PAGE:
There are innumerable theories of Alice, Wonderland and the characters she meets along the way.
Was Lewis Carroll inspired by hallucinogens? Reacting to new maths standards? Or having a personal identity crisis?
Perhaps the way we see the text tells us as much as our ourselves as it does about the enigmatic author.
Join us for a lively dissection of the text's myriad meanings with science communicator Stephanie Pradier, psychedelic VR artist Roger Essig and psychologist Professor Nick Haslam, hosted by author and critic Mel Campbell.
About the speakers
Mel Campbell is a freelance journalist and critic who co-hosts the fortnightly literature and culture podcast The Rereaders.
Mel is a columnist on writing at Overland magazine, a lecturer in Editing and Publishing at La Trobe University, and a writer on film, TV and media at Junkee, The Big Issue, Crikey, Metro, The Guardian and more. Her first book was the nonfiction investigation Out of Shape: Debunking Myths about Fashion and Fit (Affirm Press, 2013), and she’s the co-author of the romantic comedy novel The Hot Guy (Echo Publishing, 2017).
Roger Essig has shown his virtual reality psychedelic experience to several thousand people at White Night, Rainbow Serpent Festival, Pausefest and many other parties, festivals and events since 2014. He has given several talks on the interplay of virtual reality, psychedelics and lucid dreaming at Melbourne's Media Lab and Darwin Film Festival. He currently is experimenting with long exposure light painting with a customised drone and fossicking for gold and gemstones in victorian creeks to use in his artworks. He has talked openly about responsible psychedelic drug utilisation since 1999.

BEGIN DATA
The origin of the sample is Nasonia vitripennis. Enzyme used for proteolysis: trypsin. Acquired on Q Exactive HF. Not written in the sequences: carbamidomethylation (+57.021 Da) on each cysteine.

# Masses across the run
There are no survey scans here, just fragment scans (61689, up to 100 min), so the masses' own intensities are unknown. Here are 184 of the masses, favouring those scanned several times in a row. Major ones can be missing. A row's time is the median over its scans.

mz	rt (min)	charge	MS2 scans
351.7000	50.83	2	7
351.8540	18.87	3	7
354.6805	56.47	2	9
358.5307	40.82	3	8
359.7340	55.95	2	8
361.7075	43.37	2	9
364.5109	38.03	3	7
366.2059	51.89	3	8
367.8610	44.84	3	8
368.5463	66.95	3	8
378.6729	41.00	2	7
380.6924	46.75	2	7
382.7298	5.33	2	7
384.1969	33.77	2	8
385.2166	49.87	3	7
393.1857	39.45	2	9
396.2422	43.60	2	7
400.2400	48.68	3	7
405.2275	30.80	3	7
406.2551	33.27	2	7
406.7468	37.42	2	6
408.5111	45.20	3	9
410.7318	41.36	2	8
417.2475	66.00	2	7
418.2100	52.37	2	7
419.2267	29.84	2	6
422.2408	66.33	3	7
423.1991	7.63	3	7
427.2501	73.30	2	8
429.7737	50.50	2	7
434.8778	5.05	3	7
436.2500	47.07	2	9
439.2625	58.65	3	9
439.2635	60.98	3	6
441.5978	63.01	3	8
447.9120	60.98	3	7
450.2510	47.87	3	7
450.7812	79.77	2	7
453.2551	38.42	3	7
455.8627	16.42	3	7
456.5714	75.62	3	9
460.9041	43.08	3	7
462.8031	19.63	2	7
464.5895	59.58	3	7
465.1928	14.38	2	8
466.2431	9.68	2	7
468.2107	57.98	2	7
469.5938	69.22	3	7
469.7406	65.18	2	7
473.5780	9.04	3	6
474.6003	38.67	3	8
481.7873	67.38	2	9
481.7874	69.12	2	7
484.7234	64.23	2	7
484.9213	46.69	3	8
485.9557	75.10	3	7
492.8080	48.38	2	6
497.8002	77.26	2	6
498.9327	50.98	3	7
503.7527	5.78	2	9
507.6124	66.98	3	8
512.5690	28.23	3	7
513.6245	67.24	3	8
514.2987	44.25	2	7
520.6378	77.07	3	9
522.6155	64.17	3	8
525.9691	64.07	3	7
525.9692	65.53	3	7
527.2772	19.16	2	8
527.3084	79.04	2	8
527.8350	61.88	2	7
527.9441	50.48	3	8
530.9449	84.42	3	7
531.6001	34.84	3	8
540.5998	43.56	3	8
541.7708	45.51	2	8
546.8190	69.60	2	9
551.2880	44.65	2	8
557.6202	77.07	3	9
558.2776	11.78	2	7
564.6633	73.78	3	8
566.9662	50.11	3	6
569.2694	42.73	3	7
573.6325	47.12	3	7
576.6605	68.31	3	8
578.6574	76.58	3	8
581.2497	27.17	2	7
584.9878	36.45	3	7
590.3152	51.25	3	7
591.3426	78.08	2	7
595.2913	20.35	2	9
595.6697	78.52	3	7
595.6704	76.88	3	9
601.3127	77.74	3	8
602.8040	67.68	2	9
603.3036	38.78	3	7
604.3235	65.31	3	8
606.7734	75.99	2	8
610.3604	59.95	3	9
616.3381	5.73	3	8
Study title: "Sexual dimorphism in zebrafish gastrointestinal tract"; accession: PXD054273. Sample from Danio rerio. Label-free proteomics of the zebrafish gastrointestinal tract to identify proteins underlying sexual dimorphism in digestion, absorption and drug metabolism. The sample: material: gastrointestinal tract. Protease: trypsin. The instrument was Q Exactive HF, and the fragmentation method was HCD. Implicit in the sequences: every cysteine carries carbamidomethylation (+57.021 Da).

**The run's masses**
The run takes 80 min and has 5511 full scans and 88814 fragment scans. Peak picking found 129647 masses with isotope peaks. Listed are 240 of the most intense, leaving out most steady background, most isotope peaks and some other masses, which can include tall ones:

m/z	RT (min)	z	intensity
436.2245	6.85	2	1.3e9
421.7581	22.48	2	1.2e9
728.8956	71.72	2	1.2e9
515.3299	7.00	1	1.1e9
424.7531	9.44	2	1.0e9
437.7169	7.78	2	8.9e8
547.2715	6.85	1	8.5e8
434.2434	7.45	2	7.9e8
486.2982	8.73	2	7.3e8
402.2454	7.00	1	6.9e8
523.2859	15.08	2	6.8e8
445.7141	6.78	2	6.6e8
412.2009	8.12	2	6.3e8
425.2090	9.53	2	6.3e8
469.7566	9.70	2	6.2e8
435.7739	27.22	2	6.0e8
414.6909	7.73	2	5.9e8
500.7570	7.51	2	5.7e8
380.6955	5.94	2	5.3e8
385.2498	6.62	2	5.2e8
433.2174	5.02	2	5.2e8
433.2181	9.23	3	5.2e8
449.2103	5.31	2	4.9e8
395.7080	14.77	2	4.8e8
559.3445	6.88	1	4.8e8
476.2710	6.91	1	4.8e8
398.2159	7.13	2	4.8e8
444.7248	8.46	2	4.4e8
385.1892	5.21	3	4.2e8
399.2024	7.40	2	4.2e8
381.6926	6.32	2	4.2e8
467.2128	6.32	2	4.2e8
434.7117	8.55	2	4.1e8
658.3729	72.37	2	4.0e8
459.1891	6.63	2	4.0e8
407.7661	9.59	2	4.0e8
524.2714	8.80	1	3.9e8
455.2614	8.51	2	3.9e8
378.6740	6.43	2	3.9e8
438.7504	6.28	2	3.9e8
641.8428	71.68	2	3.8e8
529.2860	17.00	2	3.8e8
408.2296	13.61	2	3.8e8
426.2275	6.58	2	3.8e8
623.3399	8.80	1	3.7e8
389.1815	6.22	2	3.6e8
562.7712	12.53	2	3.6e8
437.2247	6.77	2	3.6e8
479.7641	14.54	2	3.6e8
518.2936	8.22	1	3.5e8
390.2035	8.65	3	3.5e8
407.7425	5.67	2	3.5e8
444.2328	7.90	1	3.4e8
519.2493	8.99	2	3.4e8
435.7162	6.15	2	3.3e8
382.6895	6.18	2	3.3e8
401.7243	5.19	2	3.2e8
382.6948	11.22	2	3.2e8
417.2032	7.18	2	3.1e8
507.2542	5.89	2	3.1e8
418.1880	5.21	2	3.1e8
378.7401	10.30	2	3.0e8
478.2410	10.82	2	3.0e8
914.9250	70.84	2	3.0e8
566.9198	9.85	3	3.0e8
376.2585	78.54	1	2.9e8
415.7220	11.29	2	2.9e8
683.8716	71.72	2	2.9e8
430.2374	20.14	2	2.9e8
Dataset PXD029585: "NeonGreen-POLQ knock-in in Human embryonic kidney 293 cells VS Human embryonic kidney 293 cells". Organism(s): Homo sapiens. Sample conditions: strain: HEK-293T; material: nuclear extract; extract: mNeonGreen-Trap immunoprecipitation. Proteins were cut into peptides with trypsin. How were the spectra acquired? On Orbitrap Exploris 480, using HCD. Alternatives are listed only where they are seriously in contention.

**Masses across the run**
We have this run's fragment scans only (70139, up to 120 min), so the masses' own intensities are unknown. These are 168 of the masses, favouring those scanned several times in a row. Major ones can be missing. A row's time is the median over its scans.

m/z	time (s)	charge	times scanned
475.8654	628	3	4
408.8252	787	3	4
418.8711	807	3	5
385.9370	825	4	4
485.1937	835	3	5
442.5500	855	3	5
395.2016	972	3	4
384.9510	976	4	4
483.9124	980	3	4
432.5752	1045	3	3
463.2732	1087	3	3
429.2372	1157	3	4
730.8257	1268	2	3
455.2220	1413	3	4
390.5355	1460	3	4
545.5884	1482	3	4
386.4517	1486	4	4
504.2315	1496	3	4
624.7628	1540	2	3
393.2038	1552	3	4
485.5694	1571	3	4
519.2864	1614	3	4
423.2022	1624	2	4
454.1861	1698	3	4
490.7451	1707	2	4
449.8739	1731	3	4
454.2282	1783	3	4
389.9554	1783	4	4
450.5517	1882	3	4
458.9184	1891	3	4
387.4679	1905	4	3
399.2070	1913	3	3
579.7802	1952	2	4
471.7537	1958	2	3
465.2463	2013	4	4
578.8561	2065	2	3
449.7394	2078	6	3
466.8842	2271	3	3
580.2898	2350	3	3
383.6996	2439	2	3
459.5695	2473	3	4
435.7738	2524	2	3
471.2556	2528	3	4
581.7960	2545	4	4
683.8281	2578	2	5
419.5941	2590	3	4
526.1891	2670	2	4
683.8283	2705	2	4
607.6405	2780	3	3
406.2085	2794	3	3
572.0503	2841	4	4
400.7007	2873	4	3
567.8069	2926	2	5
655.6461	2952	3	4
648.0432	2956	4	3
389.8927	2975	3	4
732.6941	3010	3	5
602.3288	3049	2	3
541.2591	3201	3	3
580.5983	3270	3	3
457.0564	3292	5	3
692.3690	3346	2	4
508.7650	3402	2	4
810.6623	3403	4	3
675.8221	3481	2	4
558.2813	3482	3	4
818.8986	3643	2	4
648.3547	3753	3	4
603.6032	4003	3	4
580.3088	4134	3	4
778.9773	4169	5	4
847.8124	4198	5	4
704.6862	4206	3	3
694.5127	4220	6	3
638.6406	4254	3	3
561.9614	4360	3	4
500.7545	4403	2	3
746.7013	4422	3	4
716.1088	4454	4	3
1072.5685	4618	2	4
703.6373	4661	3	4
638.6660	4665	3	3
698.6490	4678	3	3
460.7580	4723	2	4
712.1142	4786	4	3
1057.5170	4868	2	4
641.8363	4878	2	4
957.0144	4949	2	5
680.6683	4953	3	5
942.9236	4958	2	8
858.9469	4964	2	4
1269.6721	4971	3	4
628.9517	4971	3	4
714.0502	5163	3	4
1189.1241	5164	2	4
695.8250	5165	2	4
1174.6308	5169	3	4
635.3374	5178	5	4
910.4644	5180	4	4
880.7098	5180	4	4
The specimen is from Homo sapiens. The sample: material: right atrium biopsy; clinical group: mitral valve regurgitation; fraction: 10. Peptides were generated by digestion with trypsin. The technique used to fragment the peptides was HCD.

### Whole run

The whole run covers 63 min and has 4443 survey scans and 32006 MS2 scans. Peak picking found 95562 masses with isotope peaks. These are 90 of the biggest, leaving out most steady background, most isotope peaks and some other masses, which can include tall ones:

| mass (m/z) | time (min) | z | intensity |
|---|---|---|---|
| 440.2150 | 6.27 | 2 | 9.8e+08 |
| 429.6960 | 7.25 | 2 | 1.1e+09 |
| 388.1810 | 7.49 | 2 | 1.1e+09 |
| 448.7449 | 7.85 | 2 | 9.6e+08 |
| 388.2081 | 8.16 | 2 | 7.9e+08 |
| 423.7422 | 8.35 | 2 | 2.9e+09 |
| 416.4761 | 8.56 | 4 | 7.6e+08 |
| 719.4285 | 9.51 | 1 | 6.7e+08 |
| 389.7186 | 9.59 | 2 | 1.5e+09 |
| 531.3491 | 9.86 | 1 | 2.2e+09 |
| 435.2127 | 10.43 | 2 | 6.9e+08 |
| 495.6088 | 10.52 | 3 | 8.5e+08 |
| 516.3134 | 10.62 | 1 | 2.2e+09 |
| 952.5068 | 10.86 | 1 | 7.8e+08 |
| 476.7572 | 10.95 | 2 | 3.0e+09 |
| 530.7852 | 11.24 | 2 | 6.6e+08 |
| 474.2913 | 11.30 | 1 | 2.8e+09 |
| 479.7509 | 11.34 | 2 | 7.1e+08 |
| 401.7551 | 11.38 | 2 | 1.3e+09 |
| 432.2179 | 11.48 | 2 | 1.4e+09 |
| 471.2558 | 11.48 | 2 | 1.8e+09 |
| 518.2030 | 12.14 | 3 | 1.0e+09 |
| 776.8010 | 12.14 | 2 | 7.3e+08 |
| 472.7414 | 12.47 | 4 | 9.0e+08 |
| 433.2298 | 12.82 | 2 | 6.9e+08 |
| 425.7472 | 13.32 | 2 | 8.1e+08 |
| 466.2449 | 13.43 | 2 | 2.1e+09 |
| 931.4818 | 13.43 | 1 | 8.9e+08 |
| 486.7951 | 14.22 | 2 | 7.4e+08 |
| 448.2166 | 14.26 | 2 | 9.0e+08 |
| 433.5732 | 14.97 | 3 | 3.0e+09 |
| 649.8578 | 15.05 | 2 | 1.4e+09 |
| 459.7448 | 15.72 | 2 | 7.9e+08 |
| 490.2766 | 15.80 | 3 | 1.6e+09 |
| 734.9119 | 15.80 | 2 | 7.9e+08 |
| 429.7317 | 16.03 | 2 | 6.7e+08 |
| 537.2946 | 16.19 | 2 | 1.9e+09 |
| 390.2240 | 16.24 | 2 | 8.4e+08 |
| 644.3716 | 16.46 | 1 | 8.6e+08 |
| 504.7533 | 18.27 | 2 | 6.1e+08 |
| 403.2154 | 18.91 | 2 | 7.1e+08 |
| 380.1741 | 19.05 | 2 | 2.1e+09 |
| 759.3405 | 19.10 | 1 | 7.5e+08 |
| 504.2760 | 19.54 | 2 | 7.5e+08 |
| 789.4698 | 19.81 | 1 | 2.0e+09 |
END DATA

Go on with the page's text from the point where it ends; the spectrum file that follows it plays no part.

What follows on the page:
Nick Haslam is Professor of Psychology at the University of Melbourne. A graduate of the University of Melbourne, Nick received his PhD in clinical and social psychology from the University of Pennsylvania in 1993, and taught at the New School for Social Research in New York for several years before returning to Australia in 2002. Nick's research interests include personality, social perception and psychiatric classification, and he has published extensively in these areas. In addition to his academic writing Nick contributes regularly to The Conversation, where he is a columnist, and Australian Book Review, and he has also written for The Monthly, The Guardian, The Washington Post, The Australian and two Best Australian Science Writing anthologies. Nick is a Fellow of the Academy of the Social Sciences in Australia, a former member of the ARC College, a former Head of the School of Psychological Sciences at this university, and current President of the Society of Australasian Social Psychologists.
Stephanie Pradier is the communications manager at the Australia and New Zealand Cooperative Research Centre for Spatial Information. Prior to this, she worked as a science communication manager at Monash University and the Australian Mathematical Sciences Institute. Stephanie is a vibrant, versatile science communicator, who combined a BA degree in philosophy and journalism with a rigorous foundation in mathematics and physics obtained in her BSc. When she is not at her day job, you can find her at the gym lifting something really heavy, at her local drinking something really hoppy or on her front steps writing something really pithy. Insightful thinking, playful ideas and asking questions and questioning the answers is imperative if we want to understand the world and the human conditions we impose on it. Stephanie loves how science and communication, at their heart, force us to do this. It is also what drew her to revisit Wonderland.